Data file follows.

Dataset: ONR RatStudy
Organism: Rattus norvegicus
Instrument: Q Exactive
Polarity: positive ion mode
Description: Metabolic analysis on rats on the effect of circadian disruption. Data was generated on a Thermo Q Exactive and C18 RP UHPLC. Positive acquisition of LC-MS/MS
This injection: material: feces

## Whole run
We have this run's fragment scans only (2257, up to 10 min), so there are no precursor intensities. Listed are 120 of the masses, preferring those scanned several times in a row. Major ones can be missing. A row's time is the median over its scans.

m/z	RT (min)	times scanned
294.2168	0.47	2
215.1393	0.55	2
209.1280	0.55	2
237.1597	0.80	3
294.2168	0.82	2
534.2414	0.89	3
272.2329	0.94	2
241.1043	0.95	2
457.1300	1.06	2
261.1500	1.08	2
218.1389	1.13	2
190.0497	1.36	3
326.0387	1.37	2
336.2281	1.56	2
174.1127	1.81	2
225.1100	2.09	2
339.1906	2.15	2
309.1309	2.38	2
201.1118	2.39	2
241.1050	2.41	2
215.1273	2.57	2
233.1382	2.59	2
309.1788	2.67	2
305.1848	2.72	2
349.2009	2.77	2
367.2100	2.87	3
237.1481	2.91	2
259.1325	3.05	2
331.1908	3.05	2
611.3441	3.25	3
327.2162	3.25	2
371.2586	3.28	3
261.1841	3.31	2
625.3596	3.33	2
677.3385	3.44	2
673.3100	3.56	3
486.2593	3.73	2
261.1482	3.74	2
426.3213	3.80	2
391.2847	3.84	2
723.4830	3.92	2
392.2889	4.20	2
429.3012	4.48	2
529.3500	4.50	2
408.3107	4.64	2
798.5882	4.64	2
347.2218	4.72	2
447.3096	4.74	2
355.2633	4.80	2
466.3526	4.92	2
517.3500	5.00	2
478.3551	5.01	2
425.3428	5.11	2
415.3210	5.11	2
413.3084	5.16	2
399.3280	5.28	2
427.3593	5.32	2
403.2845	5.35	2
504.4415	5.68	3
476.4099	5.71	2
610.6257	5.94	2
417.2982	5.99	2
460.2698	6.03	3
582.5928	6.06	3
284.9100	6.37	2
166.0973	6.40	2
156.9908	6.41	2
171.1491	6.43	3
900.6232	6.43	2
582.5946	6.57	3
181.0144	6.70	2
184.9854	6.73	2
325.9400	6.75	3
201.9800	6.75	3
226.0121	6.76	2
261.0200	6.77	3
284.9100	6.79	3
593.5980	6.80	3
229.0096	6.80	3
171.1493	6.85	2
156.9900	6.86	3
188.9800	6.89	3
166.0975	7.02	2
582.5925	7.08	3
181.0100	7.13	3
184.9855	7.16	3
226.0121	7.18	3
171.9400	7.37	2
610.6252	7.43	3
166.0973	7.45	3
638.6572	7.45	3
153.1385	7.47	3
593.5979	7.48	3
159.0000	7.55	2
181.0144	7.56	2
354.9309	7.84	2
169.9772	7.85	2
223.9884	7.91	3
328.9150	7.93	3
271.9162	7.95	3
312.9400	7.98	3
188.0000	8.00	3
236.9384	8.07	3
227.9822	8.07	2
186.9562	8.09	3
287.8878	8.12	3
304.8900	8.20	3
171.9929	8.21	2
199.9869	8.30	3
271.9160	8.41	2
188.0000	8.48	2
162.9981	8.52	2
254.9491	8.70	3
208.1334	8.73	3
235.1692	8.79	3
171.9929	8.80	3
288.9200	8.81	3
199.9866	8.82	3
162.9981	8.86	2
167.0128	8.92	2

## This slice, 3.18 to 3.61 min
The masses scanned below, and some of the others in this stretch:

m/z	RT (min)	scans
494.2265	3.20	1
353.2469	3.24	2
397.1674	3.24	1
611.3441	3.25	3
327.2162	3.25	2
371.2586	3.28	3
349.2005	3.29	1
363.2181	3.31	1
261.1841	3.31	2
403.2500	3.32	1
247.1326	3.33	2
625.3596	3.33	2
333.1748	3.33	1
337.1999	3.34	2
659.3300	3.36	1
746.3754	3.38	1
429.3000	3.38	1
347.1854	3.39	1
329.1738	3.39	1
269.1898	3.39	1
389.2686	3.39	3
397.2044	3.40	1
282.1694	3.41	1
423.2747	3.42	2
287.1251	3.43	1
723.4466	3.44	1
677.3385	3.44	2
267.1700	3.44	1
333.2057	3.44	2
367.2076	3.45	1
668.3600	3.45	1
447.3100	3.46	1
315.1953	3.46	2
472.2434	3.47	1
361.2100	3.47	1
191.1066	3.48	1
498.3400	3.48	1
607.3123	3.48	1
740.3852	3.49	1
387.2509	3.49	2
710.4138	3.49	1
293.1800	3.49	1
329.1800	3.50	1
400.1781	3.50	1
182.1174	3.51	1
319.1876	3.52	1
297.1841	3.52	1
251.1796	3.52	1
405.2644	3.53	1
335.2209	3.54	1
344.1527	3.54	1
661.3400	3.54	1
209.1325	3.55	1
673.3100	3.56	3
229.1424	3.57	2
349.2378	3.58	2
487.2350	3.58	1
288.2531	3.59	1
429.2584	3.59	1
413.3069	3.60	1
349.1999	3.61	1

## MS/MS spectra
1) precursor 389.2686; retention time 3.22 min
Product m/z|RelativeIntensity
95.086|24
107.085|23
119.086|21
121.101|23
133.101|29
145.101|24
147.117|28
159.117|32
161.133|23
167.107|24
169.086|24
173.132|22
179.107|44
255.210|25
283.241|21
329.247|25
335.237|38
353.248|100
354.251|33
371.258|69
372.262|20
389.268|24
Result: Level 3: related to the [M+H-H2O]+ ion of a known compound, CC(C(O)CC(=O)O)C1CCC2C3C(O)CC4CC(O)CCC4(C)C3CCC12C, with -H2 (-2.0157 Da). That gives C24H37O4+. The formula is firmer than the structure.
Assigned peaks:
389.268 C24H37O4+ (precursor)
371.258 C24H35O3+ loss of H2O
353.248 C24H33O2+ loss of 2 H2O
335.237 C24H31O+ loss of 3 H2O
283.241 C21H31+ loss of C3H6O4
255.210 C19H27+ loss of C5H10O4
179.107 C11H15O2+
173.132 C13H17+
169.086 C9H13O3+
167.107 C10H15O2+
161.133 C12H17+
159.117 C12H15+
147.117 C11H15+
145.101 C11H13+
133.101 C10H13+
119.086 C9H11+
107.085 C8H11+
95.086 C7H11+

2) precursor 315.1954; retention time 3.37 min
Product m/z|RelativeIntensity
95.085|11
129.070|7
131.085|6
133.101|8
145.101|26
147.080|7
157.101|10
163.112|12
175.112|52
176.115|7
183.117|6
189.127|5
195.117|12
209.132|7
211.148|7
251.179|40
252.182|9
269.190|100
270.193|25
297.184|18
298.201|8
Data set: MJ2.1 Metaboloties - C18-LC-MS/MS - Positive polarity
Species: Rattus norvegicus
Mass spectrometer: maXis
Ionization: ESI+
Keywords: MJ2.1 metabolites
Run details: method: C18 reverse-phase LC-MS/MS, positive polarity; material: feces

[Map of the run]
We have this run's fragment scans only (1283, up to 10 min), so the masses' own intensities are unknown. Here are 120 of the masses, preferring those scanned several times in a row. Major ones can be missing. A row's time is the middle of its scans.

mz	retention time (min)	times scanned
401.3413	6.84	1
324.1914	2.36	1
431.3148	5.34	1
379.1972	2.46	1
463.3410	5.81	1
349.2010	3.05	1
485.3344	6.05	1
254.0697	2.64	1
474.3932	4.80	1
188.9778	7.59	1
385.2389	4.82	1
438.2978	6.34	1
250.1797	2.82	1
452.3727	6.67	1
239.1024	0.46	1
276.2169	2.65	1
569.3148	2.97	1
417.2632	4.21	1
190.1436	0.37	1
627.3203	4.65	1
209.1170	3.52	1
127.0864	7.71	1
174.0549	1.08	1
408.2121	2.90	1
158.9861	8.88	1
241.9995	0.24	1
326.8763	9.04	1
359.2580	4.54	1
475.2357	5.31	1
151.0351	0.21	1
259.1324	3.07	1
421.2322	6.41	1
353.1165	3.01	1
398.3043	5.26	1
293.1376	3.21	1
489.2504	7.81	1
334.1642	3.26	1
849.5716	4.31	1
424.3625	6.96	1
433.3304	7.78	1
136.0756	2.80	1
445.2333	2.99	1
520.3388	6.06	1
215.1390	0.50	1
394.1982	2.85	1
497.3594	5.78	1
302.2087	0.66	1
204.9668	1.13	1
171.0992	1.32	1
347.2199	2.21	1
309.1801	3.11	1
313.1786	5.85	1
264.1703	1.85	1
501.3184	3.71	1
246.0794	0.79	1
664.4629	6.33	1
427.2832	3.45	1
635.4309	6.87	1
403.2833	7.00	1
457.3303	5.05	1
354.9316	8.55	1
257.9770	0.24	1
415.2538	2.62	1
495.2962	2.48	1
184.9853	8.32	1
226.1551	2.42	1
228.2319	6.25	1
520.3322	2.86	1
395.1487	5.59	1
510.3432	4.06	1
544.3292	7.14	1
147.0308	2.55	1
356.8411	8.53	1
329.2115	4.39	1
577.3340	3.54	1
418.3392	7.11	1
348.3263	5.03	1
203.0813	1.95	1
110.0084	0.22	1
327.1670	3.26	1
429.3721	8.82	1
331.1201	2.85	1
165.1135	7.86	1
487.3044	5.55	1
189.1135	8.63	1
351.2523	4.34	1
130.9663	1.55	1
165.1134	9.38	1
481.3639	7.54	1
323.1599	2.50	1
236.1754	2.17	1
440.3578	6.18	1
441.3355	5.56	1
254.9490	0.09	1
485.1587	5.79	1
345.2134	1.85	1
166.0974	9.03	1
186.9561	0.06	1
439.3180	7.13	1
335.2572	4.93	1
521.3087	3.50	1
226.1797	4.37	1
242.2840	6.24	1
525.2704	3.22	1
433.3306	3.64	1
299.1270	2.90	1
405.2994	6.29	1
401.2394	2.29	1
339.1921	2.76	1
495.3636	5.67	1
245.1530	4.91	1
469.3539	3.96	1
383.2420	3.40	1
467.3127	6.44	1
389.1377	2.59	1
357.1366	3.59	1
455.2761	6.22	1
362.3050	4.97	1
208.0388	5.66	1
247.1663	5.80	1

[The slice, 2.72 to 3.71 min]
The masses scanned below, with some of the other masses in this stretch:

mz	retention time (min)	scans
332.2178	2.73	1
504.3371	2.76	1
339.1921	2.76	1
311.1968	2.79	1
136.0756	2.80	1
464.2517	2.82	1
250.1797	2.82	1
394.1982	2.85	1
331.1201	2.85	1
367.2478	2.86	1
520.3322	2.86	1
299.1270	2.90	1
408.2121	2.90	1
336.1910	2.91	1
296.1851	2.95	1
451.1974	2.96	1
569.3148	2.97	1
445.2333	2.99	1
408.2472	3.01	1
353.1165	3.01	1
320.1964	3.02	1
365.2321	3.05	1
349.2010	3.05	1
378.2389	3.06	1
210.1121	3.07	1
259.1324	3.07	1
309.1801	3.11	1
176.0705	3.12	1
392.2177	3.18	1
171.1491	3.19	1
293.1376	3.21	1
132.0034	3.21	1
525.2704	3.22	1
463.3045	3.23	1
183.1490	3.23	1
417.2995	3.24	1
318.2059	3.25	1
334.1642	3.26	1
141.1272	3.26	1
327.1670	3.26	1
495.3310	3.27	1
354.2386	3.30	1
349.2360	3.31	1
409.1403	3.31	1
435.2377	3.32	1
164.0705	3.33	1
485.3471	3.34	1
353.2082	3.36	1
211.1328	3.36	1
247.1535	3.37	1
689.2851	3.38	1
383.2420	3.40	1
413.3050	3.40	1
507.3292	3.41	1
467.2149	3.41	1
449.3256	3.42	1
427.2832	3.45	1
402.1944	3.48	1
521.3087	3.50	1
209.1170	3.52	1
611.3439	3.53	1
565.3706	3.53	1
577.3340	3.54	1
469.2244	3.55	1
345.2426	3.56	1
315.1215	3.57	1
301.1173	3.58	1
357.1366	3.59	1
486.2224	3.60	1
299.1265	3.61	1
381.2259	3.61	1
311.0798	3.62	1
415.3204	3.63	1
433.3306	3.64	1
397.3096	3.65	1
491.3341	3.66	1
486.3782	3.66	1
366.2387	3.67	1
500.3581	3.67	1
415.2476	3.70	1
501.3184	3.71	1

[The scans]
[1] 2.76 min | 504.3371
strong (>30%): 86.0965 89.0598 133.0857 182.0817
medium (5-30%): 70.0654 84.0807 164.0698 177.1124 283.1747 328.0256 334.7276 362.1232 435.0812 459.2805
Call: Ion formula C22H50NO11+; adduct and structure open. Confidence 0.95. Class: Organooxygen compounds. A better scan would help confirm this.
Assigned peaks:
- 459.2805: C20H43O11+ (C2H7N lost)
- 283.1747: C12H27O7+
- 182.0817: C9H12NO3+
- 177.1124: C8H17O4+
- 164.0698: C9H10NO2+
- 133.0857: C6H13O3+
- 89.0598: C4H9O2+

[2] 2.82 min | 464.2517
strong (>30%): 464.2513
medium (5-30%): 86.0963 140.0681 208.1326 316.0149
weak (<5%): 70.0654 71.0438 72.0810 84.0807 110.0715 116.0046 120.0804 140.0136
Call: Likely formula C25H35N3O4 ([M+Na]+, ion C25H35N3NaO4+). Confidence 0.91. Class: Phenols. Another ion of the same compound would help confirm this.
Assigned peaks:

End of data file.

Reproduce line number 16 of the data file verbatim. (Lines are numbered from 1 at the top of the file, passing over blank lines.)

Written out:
272.2329	0.94	2